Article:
Wednesday, January 30, 2013


Wanted to try a new approach today.  No article, just a few thoughts jotted down about my training.  See which ones resonate with you.

I have never missed a lift from not being mobile enough.

I have never gotten a 4th white light for squat depth.

I have never done too many chin ups.

I have never eaten too many vegetables.

I have never missed a lift because I didn't run enough.

I have never finished a heavy squat or deadlift while wearing a belt and thought "my abs didn't feel worked from this."

I have never overworked my upper back.

I have never missed a lift from weak calves.

I have never dropped a deadlift, even after 2 years of using straps for all of my training lifts.

I have never had a warm-up that lasted longer than 5-10 minutes.

I have never had a warm-up that wasn't simply using lighter weights for the lift I was training.

I have never stretched for lifting.

I have never taken a pre-workout supplement.

I have never needed to know the difference between hypertrophy and hyperplasia.

I have never fasted intentionally unless I was cutting weight that day.

I have never performed an olympic lift, or a power clean.

I have never met someone that wasn't a "hard gainer".

I have never met a hard gainer that was drinking a gallon of milk a day.

I have never done too many kettlebell swings.

I have never deloaded too often.

I have never had a "sticking point".

I have never missed a lift from being too slow.

Saturday, January 26, 2013


Going Vlog rather than Blog this week.  Got a video on how I deadlift.  Enjoy!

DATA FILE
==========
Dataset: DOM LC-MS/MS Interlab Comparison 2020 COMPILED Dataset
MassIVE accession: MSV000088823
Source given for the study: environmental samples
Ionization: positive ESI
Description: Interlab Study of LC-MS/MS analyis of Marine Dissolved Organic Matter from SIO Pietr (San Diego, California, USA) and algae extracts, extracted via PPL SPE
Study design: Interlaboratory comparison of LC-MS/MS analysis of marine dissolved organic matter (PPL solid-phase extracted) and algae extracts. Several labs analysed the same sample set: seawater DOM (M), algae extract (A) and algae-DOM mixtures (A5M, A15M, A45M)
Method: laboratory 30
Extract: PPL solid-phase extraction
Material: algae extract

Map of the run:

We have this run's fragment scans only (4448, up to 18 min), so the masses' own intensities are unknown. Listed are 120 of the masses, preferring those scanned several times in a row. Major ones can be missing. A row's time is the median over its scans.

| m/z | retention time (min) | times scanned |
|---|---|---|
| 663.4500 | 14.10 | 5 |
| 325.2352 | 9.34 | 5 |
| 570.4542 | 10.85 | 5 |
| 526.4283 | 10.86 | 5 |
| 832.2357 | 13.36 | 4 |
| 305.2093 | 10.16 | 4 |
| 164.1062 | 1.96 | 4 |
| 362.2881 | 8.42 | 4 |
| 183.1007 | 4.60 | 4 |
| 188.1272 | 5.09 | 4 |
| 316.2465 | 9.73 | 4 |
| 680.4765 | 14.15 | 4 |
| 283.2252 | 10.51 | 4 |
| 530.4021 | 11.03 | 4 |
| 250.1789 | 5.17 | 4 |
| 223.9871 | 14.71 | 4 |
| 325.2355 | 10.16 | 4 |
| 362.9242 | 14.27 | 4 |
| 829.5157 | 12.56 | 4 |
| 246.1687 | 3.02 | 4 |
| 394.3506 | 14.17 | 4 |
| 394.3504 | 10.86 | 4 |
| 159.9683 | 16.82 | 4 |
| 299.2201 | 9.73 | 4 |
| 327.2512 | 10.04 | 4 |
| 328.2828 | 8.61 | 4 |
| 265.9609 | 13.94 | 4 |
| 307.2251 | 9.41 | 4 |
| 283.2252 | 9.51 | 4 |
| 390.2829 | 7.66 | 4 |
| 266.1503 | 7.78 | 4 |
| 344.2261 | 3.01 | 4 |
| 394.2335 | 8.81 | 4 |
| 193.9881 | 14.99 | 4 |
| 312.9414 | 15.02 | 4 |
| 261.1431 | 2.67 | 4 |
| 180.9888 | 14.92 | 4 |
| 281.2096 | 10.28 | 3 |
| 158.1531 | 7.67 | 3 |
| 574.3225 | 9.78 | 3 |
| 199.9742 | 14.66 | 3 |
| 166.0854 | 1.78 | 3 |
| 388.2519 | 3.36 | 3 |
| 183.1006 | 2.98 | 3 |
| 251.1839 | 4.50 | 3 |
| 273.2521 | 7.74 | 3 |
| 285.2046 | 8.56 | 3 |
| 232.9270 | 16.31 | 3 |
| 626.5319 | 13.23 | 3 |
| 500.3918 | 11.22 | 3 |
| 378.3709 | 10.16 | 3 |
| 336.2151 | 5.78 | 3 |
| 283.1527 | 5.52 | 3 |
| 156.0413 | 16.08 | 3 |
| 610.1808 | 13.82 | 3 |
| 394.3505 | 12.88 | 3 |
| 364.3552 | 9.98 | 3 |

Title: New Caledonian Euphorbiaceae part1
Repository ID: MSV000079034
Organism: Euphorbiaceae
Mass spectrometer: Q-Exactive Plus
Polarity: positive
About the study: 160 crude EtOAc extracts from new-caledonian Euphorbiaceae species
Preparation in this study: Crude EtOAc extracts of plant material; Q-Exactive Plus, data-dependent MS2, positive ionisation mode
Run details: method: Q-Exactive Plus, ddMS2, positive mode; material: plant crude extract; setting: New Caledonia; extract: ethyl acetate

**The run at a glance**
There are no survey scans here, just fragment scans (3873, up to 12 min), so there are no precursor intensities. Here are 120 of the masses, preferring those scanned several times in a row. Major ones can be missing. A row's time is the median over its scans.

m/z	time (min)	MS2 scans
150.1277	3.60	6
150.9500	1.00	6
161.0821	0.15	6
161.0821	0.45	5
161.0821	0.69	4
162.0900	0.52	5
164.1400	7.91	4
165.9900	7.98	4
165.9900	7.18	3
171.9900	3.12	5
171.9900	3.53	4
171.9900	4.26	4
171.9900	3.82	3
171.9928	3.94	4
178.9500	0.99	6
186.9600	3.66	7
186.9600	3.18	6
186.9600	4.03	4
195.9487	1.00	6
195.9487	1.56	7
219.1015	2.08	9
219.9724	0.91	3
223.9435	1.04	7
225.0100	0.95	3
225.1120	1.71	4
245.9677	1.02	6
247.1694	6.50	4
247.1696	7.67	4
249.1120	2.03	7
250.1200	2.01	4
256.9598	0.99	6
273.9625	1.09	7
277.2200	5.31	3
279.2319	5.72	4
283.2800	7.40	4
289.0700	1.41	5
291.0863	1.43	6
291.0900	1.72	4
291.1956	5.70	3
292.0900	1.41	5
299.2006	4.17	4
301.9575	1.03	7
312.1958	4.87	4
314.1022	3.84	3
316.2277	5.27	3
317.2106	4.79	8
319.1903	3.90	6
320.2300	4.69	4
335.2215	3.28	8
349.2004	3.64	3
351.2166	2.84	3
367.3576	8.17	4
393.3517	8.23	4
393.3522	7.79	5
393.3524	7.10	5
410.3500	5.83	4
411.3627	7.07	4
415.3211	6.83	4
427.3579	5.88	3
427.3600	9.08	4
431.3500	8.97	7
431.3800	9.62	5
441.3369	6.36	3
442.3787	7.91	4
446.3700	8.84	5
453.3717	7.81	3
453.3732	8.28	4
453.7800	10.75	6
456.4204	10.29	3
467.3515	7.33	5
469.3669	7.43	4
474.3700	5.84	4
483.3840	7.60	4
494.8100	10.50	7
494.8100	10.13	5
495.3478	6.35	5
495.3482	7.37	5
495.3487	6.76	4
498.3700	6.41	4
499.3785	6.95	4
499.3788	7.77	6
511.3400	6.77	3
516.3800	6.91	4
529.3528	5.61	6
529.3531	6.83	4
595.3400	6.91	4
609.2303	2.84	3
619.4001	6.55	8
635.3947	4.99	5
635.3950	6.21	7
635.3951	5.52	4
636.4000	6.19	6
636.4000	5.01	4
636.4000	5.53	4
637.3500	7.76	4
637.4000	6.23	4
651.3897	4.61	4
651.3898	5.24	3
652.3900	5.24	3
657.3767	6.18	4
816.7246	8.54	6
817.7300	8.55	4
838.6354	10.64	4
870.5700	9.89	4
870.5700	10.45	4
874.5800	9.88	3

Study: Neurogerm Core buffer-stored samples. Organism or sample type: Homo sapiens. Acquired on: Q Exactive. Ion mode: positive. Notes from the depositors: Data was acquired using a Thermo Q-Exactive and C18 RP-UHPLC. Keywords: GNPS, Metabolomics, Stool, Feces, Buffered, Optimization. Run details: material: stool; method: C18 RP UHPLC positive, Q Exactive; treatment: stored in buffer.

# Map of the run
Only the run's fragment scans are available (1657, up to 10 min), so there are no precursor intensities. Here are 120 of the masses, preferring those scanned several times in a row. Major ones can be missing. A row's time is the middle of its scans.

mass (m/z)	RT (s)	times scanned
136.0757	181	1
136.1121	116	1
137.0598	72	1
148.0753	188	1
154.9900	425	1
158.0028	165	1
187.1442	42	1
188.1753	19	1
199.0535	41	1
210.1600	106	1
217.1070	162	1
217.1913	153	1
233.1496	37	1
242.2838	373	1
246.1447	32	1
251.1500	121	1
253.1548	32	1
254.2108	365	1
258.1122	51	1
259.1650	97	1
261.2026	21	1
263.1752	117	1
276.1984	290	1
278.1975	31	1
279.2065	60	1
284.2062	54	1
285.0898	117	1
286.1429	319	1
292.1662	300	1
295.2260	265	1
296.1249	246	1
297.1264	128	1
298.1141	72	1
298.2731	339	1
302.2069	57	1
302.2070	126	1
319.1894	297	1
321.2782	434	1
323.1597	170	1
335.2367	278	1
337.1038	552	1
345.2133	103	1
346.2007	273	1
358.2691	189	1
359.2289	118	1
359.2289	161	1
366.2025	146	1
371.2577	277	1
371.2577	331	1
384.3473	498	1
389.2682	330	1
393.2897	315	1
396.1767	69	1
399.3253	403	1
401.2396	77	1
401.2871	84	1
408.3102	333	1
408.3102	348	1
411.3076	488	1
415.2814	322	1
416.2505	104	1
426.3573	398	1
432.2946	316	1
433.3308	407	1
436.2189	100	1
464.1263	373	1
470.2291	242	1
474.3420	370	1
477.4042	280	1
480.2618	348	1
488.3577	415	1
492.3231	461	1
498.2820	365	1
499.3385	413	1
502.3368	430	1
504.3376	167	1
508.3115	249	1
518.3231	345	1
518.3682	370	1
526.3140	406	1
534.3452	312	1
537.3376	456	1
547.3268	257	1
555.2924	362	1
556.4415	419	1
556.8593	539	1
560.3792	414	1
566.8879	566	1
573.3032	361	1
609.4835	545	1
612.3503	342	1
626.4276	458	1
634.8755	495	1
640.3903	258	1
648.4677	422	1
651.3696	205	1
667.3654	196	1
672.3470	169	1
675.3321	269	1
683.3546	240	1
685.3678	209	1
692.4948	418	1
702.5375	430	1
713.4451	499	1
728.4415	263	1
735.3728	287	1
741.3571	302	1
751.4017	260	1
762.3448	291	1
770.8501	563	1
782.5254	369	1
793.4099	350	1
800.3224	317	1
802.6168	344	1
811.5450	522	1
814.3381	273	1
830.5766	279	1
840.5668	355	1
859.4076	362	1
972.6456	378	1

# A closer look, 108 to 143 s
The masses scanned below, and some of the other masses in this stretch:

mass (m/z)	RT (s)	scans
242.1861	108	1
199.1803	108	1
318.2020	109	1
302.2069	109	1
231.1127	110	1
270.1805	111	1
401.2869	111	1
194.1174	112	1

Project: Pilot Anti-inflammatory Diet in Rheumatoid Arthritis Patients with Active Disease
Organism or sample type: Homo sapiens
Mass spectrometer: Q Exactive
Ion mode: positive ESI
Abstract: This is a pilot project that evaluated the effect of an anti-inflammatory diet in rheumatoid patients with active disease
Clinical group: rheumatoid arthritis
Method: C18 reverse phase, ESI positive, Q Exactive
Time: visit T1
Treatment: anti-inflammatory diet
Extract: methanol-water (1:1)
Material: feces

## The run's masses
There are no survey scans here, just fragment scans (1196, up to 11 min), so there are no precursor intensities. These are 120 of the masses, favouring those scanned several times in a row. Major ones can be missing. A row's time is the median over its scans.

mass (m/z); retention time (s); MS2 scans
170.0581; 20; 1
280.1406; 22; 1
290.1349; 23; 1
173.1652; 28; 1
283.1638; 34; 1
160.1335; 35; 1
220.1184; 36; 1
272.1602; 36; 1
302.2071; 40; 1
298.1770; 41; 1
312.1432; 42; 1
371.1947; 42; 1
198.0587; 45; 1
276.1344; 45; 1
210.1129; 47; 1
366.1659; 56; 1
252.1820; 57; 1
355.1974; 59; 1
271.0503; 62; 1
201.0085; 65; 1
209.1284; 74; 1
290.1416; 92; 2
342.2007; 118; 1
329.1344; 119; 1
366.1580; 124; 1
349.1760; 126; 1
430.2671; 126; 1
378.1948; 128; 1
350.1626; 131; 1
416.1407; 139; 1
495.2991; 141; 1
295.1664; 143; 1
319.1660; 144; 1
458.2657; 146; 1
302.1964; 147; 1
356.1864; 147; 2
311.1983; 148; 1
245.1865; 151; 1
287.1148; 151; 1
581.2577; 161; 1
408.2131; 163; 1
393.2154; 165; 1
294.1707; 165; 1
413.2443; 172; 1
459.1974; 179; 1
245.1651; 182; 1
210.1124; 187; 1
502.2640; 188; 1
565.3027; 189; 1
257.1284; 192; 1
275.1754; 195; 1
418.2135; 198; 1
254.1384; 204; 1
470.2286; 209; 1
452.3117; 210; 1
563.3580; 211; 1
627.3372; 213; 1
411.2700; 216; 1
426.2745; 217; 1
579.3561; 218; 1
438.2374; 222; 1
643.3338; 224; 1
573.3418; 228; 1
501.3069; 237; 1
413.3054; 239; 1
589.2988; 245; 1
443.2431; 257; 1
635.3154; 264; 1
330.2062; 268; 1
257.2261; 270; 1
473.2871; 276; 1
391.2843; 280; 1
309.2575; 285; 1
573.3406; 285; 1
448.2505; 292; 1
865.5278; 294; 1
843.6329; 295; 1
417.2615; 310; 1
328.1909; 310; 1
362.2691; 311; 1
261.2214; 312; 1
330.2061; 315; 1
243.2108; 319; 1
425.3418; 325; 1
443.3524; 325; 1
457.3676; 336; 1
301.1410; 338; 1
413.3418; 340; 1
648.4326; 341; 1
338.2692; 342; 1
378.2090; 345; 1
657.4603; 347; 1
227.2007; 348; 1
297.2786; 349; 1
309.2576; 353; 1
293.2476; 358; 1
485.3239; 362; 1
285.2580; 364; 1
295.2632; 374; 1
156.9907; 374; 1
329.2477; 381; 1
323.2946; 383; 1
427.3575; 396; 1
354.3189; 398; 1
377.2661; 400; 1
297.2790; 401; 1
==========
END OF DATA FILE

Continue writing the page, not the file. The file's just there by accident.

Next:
Monday, January 21, 2013

Saturday, January 19, 2013


Lets start with a cartoon

Full credit to Zach Weiner of Saturday Morning Breakfast Cereal (, because that's some funny stuff.

How does this apply?  Lets make the science fan a new lifter, and the scientist an accomplished one.  One is bubbling over with all sorts of nifty knowledge about obscure facts, and the other has realized what is worth investing time on and what isn't.

Most young lifters try to compensate for their lack of experience by filling the void with knowledge.  You can only train about 1-2 hours a day realistically without burning yourself out (at least for an average new lifter), whereas you can spend countless hours plugging away on pirated e-books and forum posts.  The problem with this approach is that, without previously aforementioned experience, one is unable to sort between what is actually useful information and what is just another digit of pi.  

Additionally, much of this reading can start to convince a new lifter that there is always a better way, and one ends up in the pursuit of optimization.  Many a young lifter has spent countless nights laying on their back, staring up at the stars and wondering if they were really optimizing their gains.

Also, I wonder where my roof went

The experienced guys?  They're simply wondering if they're making gains.  Period.  Why?  Because that is ultimately the pursuit here.  If you are making gains, you are winning.  The notion of "optimal gains" is silly, and a product of people focusing way too much on the details and not getting the big picture.  

What is rather comical about these new lifters looking to optimize their gains is that they are the very same individuals who will point to studies they found in their quest for knowledge that indicate that one can only gain a predetermined about of muscle in a given period of time.  Numbers range from .5lbs in a month to 2lbs in a week, but any case, it's definitely real, and definitely science.  So if that's the case, if you are adding weight to the scale each week and your weight is moving up on the bar, doesn't this mean you have already optimized your training?  You're not going to beat the cap, no matter how great you time your postworkout shake or how awesome your pre-workout supplement is, because science.

On paper, these guys are jacked.